This article deals with ‘Investment Funds.’ This is part of our series on ‘Economics’ which is an important pillar of the GS-3 syllabus. For more articles, you can click here .
- It is quite difficult for ordinary people to understand economic concepts and invest in bonds and equity after analyzing the market. There is an easy option for such people to invest in Investment Funds that gather money from ordinary people to invest in such securities and other projects and are managed by Fund Managers with expertise in financial matters.
- Fund Managers take money from investors and give them units made with the backing of investments.
- Later, Manager gets a return from the investments in the form of interest, dividend, charges etc. and distribute this return among Investors based on the share they have in Fund after cutting his fee.
1. Mutual Funds
- Mutual Fund Manager is a financial intermediary.
- Mutual Fund Manager mops up money from a group of investors to invest in different asset classes like shares, bonds etc., to generate returns for investors. In return, the Manager gives Units backed by the assets to the Investors.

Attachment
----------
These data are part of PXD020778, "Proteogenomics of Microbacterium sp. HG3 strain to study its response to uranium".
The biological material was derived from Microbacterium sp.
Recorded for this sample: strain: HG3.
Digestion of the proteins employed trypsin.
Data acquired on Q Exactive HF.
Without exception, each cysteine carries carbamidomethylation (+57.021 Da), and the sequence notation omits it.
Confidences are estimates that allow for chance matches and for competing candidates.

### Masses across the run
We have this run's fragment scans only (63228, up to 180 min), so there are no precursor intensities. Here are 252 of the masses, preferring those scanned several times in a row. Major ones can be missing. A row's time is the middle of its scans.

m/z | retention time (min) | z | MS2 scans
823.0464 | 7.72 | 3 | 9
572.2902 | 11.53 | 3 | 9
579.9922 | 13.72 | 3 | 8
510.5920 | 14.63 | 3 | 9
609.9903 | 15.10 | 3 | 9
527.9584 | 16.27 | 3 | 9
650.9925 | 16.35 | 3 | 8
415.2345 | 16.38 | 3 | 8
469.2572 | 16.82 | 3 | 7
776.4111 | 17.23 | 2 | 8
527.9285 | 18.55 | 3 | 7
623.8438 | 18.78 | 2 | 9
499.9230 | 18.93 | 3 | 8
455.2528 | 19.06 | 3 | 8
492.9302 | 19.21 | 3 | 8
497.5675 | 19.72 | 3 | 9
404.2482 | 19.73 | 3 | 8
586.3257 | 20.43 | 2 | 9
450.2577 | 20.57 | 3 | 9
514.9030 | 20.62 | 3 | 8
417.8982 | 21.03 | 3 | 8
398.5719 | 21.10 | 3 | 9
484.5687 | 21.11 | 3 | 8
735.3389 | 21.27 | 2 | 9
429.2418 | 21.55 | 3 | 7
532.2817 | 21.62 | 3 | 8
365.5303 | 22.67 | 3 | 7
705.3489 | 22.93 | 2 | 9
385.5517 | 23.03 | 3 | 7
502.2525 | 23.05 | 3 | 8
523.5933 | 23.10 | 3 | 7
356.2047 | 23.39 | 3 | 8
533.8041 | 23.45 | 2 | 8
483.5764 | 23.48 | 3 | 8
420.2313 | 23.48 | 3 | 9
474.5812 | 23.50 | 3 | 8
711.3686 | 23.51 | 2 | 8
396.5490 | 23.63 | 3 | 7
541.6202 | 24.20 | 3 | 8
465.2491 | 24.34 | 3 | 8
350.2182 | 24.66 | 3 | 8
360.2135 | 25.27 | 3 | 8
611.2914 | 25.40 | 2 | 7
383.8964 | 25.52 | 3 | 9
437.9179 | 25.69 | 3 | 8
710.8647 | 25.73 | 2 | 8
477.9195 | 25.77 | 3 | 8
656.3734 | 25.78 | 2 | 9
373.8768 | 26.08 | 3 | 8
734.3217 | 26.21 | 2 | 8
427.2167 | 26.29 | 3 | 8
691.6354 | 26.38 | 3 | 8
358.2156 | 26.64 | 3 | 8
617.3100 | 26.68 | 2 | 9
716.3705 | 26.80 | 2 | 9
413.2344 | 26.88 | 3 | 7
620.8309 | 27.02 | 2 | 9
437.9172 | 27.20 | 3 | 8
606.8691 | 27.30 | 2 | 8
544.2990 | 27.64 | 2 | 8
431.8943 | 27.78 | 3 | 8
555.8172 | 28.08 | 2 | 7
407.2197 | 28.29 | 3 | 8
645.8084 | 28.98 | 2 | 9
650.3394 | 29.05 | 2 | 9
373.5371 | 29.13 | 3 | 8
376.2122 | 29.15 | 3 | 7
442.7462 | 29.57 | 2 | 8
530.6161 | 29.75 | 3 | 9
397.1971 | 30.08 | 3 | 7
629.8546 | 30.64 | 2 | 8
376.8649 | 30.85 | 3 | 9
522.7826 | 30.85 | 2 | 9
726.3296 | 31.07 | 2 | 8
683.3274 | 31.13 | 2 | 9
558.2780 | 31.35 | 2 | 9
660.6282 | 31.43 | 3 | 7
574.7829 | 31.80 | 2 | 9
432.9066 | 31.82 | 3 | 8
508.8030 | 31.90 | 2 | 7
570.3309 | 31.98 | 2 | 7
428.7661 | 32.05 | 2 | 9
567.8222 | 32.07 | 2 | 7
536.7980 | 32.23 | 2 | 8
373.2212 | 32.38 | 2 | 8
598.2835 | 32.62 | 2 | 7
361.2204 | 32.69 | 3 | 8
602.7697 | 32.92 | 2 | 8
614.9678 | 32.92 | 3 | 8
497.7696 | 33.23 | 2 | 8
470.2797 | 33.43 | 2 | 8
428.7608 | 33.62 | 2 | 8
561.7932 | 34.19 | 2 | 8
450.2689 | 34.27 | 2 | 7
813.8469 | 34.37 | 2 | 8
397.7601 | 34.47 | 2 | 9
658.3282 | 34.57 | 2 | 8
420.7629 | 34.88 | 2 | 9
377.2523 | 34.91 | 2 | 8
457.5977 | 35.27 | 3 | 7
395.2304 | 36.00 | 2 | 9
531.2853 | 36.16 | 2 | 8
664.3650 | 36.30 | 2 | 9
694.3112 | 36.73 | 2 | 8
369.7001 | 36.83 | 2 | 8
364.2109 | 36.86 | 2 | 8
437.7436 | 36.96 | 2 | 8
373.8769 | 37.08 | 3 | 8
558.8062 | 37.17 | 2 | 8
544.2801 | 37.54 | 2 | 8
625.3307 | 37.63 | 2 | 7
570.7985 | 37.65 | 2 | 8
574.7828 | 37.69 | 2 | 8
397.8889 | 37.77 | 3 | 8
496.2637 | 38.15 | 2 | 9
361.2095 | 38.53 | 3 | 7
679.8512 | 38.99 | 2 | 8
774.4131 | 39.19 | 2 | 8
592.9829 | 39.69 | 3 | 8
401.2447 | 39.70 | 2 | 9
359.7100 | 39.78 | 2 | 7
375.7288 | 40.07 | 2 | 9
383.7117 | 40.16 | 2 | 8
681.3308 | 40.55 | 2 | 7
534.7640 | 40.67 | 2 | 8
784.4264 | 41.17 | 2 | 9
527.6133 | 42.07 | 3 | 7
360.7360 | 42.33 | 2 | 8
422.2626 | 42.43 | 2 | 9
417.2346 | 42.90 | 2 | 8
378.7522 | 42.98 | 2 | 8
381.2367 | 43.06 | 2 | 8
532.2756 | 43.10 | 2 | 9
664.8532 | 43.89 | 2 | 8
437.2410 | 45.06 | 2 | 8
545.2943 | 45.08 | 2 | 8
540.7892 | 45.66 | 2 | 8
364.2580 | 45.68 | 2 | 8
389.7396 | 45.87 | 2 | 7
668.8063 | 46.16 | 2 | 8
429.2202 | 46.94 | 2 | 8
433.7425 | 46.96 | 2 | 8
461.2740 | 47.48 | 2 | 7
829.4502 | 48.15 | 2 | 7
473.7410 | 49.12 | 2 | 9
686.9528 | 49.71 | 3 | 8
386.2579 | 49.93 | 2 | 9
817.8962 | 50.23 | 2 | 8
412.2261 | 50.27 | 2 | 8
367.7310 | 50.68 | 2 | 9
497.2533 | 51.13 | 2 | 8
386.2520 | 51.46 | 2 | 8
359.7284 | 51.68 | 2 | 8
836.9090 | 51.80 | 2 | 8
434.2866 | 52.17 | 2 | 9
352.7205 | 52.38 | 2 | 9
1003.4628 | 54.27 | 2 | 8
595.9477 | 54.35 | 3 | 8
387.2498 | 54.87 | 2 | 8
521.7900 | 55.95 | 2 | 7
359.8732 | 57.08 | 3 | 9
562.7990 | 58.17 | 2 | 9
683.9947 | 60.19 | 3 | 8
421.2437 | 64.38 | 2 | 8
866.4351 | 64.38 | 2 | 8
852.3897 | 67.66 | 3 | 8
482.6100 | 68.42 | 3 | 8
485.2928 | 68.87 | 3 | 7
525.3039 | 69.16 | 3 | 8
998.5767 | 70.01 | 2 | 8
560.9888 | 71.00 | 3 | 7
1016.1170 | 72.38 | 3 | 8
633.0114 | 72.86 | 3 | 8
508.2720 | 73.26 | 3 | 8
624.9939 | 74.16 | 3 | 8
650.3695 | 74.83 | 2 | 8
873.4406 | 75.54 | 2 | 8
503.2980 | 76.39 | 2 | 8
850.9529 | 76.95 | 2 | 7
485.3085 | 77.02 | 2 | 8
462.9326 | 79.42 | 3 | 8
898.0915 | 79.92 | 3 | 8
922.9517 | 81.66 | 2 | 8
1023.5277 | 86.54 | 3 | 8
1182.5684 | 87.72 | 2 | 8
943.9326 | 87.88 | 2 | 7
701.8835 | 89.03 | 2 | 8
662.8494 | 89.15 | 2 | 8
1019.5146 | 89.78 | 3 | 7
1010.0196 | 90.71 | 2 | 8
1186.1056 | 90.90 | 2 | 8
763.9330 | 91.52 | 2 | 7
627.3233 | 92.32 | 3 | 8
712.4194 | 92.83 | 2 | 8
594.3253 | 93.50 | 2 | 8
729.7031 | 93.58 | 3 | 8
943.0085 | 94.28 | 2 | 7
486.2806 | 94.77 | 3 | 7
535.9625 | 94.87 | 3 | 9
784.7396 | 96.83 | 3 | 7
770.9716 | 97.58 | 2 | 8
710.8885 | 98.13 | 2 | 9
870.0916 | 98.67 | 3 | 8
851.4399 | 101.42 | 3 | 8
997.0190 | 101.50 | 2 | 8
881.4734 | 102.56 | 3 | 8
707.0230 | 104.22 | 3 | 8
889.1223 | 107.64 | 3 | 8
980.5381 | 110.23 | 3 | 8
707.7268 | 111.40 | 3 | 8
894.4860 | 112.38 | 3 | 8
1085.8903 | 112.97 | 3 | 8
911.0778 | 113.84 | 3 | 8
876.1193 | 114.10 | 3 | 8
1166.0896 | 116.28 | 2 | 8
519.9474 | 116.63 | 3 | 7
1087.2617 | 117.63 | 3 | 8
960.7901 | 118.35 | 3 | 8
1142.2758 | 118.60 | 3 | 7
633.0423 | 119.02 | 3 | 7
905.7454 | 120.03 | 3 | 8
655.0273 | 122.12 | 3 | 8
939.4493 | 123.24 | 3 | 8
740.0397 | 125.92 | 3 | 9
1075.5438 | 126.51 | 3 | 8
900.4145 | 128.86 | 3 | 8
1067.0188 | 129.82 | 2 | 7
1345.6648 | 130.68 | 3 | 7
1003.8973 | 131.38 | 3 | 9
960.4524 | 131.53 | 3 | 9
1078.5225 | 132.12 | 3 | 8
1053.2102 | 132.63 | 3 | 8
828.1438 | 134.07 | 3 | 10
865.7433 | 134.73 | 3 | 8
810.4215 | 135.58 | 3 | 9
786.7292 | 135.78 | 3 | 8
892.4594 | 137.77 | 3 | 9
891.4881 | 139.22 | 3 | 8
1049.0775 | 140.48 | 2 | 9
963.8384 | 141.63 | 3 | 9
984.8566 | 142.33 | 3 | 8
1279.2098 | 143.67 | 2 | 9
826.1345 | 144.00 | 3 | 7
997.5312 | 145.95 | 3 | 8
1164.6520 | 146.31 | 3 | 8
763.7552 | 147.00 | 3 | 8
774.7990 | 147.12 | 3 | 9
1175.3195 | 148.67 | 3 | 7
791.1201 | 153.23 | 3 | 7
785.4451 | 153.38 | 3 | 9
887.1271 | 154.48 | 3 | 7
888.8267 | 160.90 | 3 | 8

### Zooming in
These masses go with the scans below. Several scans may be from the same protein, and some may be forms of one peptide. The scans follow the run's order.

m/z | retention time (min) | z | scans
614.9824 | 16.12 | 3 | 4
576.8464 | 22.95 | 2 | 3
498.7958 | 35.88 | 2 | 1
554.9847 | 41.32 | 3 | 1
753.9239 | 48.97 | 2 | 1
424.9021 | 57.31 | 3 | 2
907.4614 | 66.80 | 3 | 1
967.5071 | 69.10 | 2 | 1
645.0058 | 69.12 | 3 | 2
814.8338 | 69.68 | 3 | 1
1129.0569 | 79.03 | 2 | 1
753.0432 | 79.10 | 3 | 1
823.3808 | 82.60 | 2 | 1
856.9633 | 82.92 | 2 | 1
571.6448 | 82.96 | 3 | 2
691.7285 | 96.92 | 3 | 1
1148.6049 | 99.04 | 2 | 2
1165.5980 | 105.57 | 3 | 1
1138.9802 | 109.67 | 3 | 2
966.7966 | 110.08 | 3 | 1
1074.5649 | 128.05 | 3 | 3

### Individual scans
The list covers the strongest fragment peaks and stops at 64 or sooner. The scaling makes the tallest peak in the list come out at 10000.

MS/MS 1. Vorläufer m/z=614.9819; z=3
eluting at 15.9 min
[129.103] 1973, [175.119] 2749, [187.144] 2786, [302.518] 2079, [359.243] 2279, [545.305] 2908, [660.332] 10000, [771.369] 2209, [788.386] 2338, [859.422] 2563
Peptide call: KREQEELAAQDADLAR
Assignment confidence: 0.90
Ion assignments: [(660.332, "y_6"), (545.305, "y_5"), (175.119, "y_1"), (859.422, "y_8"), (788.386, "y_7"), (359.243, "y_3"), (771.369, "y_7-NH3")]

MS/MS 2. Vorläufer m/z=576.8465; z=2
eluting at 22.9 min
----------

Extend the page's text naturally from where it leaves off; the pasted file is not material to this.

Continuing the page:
- When a Mutual Fund manager gets returns in the form of dividends and interest from the assets in which investors’ money was invested, it is distributed among investors in the proportion of Units held by them.
- Each unit has a fixed maturity period. After that time, the investor returns the unit & get back his initial investment /money.
- Latest regarding Mutual Funds: A large number of Mutual Fund managers had invested money in bonds issued by IL&FS, which suffered a loss after the crisis. In fear, people stopped investing money in all Mutual Funds, hitting this sector very hard.
Types of Mutual Funds
It can be classified in many ways
1 . Portfolio Nature
|Equity Mutual Funds||Invest only in Equity|
|Debt Mutual Funds||Invest only in Debt instruments|
|Gilt Edged Mutual Funds||Invest only in Gilt Edged Bonds only ( and thus have very less return )|
2. Income & Risk
|Growth Fund||Eg : Equity (80%) & Debt (20%)|
|Balanced Fund||Eg : Equity : Debt = 50:50|
|Income Fund||Eg : Equity : Debt = 20:80|
2. Hedge funds
- The hedge fund is open to a limited range of very high net worth individuals (HNI). In simple words, it is a private Mutual Fund for High Net-worth Individuals